Today is one of the best days on the trail. Riding on the other side of the road are more TransAm racers. I accidentally break my Aspire glasses. Rolling hills make for an easy ride. Then, I am set off with muffins and directions to visit an opera house that is being restored.
Day 23, June 17, offers the possibility of riding a century - 100 miles. However, an opportunity pops up to cut this goal short.
5: 13 ready to roll out
Waking up 4 am and getting out at 5 am. Mark’s mentality of eat as many calories as possible slips into my mind; a gooey honey bun and chocolate milk makes its way onto the bike. However, they are only going to be eaten while riding the bike.
6:57 morning clouds
Drinking small amounts of chocolate milk throughout the day
7:07 begin eating the honey bun
8:34 - TransAm Racers on the Road
Meet a TransAm cyclist. Notice something peculiar about the picture? You may have noticed that he is on MY side of the road. He crossed over to ask where I was from, why I was on the trail, and more questions being curious about me. This is someone racing across America taking time to learn about other travelers.
9:02 AM - TransAm Bike Tourer
Meet Rik who recommends the church hostel in Hutchinson. He marvels at the rolling hills of Missouri and the diversity of the American landscape. One of his comments is about the kindness of people out in the countryside.
10:56 AM - A flower shop for cyclists
Meet Judy and Terry who see me roaming around the parking lot. “We are open for you and all cyclists.”
She tells me about an opera house in Greenfield that is being restored by one of her friends. There is a café on the first level and a hotel across the street. This project seems worth going off route by only a few miles.
Meet my super hero.
Donncha Cuttriss, age 45, 210 miles a day from Cork, Ireland.
He is cycling in trainers or sneakers as Americans call them. His handlebar bag is filled with wild flowers for a good reason, "You may never know when a lady may come by."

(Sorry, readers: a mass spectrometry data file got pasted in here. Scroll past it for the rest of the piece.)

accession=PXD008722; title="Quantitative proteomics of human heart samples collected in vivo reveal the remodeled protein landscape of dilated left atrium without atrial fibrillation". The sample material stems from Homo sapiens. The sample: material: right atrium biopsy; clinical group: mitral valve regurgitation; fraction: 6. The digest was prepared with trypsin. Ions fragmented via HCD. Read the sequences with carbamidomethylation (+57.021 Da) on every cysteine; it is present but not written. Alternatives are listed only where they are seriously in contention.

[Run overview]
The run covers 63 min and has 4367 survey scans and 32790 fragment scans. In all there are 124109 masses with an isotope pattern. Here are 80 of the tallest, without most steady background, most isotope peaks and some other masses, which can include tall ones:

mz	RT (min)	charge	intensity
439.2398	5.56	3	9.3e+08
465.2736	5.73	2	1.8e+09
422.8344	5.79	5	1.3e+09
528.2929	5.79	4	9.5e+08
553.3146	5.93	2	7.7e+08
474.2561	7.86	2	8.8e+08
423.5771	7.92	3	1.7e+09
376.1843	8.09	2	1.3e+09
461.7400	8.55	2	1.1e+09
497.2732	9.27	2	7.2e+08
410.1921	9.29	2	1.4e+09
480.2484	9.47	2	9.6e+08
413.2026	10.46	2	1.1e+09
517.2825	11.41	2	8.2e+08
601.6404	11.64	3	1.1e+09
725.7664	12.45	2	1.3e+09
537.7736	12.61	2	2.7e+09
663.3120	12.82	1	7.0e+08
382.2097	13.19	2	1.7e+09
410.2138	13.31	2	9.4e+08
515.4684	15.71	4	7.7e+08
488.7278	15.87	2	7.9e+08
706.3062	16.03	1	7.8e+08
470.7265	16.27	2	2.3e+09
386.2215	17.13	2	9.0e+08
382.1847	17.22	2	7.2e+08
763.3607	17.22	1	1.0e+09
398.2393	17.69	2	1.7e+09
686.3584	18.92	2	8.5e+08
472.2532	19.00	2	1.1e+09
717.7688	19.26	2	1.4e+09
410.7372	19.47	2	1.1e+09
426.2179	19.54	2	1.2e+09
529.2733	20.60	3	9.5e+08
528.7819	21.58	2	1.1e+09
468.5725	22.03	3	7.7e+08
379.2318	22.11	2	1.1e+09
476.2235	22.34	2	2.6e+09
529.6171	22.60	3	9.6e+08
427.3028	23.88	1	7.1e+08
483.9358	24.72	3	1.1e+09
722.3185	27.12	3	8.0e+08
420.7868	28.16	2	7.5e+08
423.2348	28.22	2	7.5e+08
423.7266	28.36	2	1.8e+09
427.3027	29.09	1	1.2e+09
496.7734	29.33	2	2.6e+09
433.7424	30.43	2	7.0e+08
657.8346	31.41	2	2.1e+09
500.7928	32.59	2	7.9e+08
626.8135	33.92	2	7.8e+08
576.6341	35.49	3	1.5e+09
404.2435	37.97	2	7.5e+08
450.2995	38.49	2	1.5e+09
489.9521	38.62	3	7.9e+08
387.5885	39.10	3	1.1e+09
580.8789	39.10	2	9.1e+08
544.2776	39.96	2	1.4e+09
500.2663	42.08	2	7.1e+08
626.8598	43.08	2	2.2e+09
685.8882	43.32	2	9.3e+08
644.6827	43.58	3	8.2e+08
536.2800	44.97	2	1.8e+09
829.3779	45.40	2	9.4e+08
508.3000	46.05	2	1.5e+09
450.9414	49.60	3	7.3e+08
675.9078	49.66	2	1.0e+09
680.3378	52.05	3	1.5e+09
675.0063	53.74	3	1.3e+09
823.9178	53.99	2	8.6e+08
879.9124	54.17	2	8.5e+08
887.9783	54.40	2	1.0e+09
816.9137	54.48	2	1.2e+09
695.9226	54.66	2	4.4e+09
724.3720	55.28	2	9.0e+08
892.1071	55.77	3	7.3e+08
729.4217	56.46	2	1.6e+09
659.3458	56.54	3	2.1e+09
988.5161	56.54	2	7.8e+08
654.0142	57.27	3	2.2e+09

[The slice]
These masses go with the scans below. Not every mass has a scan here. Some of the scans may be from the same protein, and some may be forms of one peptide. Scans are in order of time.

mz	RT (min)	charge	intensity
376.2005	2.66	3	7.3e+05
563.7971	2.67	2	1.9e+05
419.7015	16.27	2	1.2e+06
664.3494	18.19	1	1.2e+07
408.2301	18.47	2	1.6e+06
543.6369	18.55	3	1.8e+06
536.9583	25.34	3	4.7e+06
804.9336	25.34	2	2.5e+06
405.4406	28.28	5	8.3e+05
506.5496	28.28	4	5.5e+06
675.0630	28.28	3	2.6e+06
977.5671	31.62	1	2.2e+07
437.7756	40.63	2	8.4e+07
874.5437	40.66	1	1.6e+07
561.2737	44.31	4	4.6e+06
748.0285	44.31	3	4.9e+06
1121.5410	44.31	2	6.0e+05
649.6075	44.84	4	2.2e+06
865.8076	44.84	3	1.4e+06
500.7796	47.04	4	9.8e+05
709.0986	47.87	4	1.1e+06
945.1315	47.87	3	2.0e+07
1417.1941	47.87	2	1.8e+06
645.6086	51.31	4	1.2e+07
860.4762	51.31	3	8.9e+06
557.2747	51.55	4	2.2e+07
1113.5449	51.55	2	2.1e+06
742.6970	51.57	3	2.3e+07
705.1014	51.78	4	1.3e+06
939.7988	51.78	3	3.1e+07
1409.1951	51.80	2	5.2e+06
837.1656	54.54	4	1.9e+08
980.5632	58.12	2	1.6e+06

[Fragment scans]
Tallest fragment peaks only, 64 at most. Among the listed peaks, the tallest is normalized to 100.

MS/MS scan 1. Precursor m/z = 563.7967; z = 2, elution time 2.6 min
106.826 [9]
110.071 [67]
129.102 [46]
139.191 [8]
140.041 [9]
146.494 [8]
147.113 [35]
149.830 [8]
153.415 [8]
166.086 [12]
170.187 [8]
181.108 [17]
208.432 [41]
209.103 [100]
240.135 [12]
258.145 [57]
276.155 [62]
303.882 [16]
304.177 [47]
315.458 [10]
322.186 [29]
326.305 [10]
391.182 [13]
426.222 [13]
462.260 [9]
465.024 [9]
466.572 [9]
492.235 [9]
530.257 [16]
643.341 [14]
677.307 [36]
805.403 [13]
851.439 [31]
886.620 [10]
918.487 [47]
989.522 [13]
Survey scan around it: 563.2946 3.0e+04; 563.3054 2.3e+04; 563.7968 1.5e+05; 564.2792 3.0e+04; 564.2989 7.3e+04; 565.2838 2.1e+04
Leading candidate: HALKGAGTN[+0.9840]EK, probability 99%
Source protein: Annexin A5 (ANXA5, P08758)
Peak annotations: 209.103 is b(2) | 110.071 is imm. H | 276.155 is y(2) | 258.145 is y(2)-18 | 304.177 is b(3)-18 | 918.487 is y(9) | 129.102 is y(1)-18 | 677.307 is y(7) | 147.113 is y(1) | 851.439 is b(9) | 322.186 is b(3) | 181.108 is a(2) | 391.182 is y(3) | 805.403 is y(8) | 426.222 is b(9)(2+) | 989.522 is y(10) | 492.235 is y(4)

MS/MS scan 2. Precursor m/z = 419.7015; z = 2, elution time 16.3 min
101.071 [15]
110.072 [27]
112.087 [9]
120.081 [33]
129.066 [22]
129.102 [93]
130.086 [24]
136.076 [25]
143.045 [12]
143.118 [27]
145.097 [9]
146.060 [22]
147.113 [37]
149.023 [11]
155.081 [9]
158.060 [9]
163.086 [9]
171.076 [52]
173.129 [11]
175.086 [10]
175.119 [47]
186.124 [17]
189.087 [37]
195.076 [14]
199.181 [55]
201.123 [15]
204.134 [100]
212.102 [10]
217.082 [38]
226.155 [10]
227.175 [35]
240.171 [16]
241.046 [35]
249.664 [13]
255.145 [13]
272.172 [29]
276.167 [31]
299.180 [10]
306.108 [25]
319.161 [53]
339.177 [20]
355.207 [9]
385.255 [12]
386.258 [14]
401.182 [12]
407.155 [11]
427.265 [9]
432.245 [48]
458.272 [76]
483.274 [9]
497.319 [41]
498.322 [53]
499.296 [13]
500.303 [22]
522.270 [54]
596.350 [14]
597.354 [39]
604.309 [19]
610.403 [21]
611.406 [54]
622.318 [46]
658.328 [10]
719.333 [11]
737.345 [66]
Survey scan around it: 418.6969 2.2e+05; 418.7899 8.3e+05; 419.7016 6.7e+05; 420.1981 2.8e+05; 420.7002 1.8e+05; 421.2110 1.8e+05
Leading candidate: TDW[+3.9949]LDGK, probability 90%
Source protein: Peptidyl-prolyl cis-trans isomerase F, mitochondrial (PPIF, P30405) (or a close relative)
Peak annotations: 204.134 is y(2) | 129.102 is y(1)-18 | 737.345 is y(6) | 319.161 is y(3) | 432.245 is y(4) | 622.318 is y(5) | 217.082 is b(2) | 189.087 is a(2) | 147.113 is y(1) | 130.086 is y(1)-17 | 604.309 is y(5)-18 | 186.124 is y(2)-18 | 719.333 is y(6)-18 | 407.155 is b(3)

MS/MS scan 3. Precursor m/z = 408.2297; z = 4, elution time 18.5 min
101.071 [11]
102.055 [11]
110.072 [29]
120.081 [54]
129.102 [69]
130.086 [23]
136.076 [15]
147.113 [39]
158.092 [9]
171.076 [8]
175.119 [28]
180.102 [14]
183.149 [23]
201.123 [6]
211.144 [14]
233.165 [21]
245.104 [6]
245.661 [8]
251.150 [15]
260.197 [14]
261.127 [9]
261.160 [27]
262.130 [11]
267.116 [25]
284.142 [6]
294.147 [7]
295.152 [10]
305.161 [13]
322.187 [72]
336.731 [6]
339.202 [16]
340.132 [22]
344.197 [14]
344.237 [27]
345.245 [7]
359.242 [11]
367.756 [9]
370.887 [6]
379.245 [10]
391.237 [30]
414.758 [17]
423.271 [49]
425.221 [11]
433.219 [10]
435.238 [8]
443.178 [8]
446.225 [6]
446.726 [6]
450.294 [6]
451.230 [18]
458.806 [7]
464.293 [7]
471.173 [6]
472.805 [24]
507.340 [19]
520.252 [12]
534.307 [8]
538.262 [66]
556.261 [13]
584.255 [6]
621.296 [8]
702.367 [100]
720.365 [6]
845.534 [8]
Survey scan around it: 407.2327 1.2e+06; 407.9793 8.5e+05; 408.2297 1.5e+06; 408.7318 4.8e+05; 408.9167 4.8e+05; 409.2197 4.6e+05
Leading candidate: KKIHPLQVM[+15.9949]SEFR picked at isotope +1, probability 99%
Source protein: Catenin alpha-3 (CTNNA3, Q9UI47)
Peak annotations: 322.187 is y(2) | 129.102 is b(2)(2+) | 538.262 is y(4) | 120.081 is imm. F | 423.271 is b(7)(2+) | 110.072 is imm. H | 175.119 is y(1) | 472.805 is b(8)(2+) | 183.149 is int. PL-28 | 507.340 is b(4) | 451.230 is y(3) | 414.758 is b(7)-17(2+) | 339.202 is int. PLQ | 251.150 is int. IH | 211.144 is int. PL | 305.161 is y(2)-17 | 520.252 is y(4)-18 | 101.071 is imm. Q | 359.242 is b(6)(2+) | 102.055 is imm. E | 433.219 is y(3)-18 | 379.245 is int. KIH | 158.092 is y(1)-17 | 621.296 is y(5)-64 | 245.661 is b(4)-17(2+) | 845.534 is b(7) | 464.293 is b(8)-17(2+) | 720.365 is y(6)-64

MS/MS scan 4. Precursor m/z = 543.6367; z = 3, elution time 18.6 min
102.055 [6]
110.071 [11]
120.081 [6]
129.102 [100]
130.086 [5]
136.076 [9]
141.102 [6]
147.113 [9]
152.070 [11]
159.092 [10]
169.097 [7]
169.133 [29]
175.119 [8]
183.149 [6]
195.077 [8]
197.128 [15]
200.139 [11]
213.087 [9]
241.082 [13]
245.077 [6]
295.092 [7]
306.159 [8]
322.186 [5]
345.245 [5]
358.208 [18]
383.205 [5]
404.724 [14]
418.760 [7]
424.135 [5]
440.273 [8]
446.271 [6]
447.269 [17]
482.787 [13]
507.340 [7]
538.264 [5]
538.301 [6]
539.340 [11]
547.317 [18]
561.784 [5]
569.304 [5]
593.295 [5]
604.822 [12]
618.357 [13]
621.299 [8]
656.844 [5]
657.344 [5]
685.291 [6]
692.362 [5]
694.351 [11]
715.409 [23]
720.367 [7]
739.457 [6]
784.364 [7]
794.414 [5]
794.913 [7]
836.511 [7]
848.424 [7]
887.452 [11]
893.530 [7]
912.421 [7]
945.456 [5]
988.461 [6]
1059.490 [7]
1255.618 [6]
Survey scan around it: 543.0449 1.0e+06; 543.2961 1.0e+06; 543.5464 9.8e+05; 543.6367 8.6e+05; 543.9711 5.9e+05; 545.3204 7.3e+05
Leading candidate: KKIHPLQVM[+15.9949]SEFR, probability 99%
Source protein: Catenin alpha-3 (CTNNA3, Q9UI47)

Notice the lack of a helmet?
Americans are often obsessed with creating an elite culture of cycling that limits the accessibility of the sport. What inspires me about the TransAm Race over another competition like the Race Across America is that these athletes are out here by themselves for the love of the sport.
At the time, Donncha is in the top ten in the race.
Tour of the Greenfield Opera House
Mark Greenfield, MO on your map. I’ll wait…click here for the coordinates.
I cycle around the town square and get pointed towards the opera house. A group of men that look like carpenters and sailors wave me in through the windows. Their welcome made me feel like a hometown hero.
Instantly, an older gentleman pays for my lunch as he heads out the door. Apparently he was a state Senator in the past. Thanks!
The story of the opera house begins to unfold.
Restoring Small Town America
Jack is a retired naval officer who knows that retirees have the power and money to breath life back into small town America.
The opera house that he has decided to restore with another business partner used to lay in ruin. A café, art gallery, graphic design studio, tech company, and bakery already call the first floor home.
The historic opera house has a separate "whites only" and "blacks only" performance space. A picture of the main stage shows the space that was available for performances. Up another set of stairs, the "blacks only" theater is like an attic space that is dimly lit and cramped.
Creating a retirement community
A lake to go sailing, art gallery, opera house, hotel, who would not want to move here? That is the idea behind Jack's grand vision for Greenfield, MO. The cafe and gallery have already attracted paintings from local retirees that are worthy of being in a small museum:
Restoring Small Town America
Jack shared that at one point in his life he was thinking of buying a house on Pike's Place in Seattle. Many retirees may share the dream of living in that dream part of time.
Imagine this instead, taking a portion of your money and buying a house that meets your needs. The investment that you saved moving to a smaller town can now be invested directly into that area.
Retirees moving back to small town America could bring half a million, a million, or three million dollars with them.
The skills they used throughout their lives could also be taught to the next generation. In turn, millennials can teach retirees how to keep up with the ever advancing technologies of the day.
Jack is one of the first people who has inspired me to mix every generation to create a solution that can breath life back into these dying towns.
The tour did not stop in the town center. He then drove me and a teenager who is working for him to a working mill and the lake in town.
The vision of the town is to discover something that is not often found in these places. For instance, fresh pastries from the bakery:
The day ended with Jack inviting me to spend the night at his house. I gladly accepted. In the mean time, Annalisa decided to do a century and make it to Pittsburg, Kansas to meet Taylor and Mark.
Every time I venture off the official trail it seems like the harder path to take. Yet, every detour has left me with a memory that will last a lifetime.